18 December 2013

A STROLL WITH ASSED BAIG (For International Migrants Day)

“There are 232 million people living outside their country of birth, including myself” ~Ban Ki-moon.

News of the drowning of over 300 migrants—including women and children— in the Lampedusa boat tragedy sent ripples around the world. It brought to our attention the deadly risks many of us take to survive. Sometimes these migrations are voluntarily and other times compulsory—no thanks to wars, famine, poverty, etc. But despite these obvious factors, what exactly is making people move? 

This is the question Anadolu Agency wanted answers to, that’s why they commissioned an investigation into how Libyan smugglers transport undocumented migrants from North Africa into Europe via Italy. The investigative journalist on this case; my guest, Assed Baig; went on this risky voyage—disguised as a migrant—in search for answers, and his findings were really shocking. 

For International Migration Day Mr. Assed strolled with me and told me about what he discovered during this investigation; what is causing the migration problem; and how we can provide a solution. Here’s my exclusive interview with Assed:

16 December 2013

MANHOOD: BEYOND PENIS ENVY (Featured in Court Weekly)

(Image credit: stock-illustration)
Isn't youth and boyhood a memory to keep like a genteel does his manners, and manhood an endless train whose every carriage one must appear in, even if one may never get to come off? Yet with the remorsefulness of one who is in the habit of boiling water to dryness, the transition to manhood hasn't been given the big gun, and most times, a male child--outside the few and sometimes imposing influence of a man-figure while he was growing--is left to do his growing personally. To put it more acutely; it's lonely growing into a man. And the journey goes way back; from around those times in your 'primaries' when you, pined over the pretty little girl whose sit is far right of the classroom; avoiding and picking little fights with her was the only way you know how to express your puerile crave. Then that exact morning in your teen when you woke up just to find--for the first time--your boxers wet with semen, clinging annoyingly to your crotch. Yet, no one comprehends how you went through it all, or perhaps, they did comprehend but none of it mattered--how alone, you nursed the frustrations of your early infatuations and swabbed your first ejaculation dry. But sadly, now that you are a man, these things don't qualify as a fond memory for you.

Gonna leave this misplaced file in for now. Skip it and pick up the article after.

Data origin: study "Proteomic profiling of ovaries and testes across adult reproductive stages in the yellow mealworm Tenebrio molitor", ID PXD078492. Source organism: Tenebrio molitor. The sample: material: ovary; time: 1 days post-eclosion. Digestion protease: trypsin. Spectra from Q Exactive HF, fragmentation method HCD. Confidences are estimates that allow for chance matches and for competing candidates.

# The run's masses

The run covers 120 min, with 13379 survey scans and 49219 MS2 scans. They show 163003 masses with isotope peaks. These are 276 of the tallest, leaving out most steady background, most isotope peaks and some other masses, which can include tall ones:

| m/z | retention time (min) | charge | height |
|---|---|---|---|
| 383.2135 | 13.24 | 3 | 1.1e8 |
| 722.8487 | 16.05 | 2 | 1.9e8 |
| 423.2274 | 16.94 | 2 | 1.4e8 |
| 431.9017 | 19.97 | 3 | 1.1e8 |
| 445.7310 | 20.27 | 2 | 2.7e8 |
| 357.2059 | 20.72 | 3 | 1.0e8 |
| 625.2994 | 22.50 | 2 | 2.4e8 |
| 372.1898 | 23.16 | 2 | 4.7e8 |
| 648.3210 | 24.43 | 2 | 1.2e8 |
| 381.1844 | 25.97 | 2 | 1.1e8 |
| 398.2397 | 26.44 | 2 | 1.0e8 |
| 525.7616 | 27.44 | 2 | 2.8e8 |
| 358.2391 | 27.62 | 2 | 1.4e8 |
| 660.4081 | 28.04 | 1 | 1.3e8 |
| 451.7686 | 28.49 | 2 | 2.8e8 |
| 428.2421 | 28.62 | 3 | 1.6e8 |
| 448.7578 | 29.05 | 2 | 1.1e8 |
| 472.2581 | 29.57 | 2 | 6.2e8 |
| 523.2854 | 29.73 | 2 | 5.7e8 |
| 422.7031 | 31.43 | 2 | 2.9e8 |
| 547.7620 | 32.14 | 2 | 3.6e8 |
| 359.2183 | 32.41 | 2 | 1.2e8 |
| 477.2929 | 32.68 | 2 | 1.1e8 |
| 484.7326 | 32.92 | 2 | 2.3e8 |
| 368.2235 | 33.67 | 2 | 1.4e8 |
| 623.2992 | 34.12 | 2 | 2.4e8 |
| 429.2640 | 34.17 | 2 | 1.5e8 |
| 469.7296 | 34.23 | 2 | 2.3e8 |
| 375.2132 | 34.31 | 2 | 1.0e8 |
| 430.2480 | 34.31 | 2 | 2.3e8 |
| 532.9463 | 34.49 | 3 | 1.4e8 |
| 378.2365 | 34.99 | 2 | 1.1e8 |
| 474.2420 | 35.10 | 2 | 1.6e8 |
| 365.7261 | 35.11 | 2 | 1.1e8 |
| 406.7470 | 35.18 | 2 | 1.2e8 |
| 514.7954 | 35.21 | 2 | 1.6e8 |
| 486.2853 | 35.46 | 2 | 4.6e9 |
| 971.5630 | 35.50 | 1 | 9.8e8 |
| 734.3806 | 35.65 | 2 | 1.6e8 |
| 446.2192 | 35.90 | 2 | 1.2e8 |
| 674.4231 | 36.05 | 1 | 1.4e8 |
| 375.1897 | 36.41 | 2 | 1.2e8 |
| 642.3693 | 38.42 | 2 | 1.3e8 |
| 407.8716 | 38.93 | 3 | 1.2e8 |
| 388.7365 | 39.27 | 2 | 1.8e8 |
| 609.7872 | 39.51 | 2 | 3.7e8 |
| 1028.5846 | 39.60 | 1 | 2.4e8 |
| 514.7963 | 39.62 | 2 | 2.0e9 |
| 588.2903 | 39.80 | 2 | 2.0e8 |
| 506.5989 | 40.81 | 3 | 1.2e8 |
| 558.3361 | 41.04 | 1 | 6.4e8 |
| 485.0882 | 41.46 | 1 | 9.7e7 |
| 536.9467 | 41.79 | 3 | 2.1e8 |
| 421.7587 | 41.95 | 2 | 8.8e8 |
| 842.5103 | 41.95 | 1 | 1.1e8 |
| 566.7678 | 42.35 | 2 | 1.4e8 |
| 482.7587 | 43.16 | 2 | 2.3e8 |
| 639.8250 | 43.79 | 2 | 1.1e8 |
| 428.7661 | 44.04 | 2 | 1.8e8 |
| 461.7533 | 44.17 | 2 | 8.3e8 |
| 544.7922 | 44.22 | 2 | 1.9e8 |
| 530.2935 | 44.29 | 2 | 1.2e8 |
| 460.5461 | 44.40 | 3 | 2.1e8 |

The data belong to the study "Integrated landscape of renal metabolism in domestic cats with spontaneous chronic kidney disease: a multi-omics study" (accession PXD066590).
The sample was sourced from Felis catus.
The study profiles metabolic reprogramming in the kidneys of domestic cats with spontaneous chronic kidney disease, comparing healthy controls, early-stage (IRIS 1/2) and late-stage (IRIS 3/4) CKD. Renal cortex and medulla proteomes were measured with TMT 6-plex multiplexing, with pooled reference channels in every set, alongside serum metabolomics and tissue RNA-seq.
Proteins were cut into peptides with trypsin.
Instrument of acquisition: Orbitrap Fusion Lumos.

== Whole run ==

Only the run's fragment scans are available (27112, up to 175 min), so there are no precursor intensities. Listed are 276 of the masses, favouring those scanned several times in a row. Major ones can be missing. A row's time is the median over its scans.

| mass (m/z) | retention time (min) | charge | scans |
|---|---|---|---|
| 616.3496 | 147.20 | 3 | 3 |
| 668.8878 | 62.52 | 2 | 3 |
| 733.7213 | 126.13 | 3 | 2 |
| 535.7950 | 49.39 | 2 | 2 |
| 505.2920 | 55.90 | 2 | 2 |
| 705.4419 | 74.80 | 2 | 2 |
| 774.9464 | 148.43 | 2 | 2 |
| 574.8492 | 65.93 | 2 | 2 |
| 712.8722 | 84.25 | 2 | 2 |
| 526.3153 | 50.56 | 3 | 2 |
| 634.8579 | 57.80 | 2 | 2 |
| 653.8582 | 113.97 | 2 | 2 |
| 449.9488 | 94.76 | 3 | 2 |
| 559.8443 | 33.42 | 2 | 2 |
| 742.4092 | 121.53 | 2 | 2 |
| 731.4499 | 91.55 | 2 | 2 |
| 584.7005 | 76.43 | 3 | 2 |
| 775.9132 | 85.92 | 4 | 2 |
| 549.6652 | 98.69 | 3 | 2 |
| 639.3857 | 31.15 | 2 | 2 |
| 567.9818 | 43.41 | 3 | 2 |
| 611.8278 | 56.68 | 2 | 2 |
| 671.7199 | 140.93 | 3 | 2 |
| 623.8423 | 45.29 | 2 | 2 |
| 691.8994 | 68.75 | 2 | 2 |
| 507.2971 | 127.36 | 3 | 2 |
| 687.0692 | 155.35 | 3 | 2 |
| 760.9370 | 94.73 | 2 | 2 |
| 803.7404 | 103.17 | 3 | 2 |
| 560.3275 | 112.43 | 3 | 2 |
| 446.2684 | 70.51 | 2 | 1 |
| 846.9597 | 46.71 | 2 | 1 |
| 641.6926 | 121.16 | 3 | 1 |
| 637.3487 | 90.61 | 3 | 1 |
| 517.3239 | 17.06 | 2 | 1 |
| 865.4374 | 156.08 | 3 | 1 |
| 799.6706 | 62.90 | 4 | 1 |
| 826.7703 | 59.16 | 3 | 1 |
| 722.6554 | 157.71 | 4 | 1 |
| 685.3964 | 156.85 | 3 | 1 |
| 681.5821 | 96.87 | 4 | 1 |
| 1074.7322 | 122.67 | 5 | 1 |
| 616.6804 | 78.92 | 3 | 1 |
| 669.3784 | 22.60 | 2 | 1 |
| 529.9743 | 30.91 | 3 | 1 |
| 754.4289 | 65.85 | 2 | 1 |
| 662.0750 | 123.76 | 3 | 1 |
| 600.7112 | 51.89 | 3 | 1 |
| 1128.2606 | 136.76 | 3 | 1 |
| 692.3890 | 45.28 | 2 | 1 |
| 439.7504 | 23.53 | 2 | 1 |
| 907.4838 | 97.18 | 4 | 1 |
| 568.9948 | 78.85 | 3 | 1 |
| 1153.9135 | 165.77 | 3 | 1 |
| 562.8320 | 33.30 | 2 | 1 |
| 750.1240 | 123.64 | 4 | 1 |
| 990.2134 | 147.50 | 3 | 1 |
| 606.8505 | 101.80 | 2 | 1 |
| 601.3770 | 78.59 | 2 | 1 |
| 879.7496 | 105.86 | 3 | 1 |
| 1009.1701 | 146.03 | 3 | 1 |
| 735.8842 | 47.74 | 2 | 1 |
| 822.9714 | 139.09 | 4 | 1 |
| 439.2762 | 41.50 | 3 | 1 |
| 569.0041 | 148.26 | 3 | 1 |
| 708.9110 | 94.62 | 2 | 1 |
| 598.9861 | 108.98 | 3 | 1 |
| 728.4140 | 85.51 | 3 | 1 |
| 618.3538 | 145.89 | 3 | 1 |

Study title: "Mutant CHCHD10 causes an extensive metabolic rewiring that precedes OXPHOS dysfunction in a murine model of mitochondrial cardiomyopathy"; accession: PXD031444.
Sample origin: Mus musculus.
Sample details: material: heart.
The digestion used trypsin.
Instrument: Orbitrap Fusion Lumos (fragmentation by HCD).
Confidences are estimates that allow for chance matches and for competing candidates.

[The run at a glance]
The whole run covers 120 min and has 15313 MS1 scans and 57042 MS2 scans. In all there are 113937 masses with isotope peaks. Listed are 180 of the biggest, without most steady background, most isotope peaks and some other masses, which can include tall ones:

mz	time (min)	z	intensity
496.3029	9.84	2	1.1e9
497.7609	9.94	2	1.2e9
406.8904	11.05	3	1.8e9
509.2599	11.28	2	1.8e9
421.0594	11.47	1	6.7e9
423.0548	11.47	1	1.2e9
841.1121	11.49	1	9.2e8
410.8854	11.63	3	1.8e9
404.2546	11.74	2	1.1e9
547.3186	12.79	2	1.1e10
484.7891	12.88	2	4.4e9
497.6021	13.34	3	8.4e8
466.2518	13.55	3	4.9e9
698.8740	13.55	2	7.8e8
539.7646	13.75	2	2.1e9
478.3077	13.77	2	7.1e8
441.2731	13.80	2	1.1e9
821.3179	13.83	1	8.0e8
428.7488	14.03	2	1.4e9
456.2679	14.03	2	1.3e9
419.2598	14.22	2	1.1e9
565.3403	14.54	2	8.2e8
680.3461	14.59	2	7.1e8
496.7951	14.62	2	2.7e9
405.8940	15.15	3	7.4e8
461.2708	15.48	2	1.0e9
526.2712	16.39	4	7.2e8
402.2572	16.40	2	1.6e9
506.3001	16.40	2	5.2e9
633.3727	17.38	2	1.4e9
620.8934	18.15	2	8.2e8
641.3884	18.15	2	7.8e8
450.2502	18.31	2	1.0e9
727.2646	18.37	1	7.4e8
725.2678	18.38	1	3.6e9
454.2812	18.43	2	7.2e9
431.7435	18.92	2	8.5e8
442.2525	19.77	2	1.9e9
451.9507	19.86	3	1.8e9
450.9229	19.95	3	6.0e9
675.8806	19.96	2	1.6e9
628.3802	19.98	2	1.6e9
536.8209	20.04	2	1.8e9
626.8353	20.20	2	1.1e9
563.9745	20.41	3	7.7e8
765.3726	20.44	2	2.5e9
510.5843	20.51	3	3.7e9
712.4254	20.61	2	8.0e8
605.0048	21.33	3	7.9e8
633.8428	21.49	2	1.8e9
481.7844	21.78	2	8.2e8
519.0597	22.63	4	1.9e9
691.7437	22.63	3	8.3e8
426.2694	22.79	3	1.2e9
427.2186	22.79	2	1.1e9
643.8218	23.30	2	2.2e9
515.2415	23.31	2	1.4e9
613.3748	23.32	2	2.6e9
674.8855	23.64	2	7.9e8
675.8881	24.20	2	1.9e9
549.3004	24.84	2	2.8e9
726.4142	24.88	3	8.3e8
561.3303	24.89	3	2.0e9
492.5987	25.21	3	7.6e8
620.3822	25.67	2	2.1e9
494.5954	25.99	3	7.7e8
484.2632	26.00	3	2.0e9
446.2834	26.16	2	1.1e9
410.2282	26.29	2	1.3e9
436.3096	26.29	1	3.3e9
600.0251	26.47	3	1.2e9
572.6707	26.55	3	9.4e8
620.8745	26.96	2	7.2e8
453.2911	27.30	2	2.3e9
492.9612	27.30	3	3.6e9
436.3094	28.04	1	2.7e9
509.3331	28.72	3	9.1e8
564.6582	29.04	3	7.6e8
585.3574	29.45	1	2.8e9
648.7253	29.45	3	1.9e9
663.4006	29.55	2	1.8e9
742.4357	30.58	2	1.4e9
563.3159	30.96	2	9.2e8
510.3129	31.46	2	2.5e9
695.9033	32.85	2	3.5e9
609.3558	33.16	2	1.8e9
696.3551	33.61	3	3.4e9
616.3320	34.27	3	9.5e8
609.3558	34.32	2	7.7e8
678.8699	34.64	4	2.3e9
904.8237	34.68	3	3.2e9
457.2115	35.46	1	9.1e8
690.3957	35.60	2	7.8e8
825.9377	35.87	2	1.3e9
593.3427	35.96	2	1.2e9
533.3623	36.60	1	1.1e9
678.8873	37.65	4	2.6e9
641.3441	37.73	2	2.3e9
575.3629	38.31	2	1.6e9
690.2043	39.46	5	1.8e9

13 December 2013

A STROLL WITH BARRY FINLAY (For International Mountain Day)

          “Every mountain top is within reach if you keep on climbing” ~Barry Finlay

You really don’t know what it feels like to be 'on top of the world' until you get to the summit of a mountain. Okay I’ve not gotten to the summit of any mountain—though I’ve climbed a few hills—but I know someone who has; meet my guest, Mr. Barry Finlay.

After getting to the top of his career as an accountant working with the Canadian government, Mr. Barry retired in 2004; and one day in 2009 he got up from his couch and decided to get to the top of the African continent; conquering the great Kilimanjaro with his son Chris. Apart from being an accountant Mr. Barry is also a wood sculptor, philanthropist, author, motivational speaker, and recipient of the Queen’s Diamond Jubilee medal.

In course of our stroll, we discussed about his Kilimanjaro expedition; his future plans on conquering other summits; and even a bit about the global economic crisis and the way out. This is a very special stroll because, it’s the first time I’m strolling on a guest’s birthday, so I’d like to wish Mr. Barry a big happy birthday, and many more years of fruitfulness. Climb along with us, here’s my stroll with Barry:

6 December 2013


(Image Credit: businessinsider)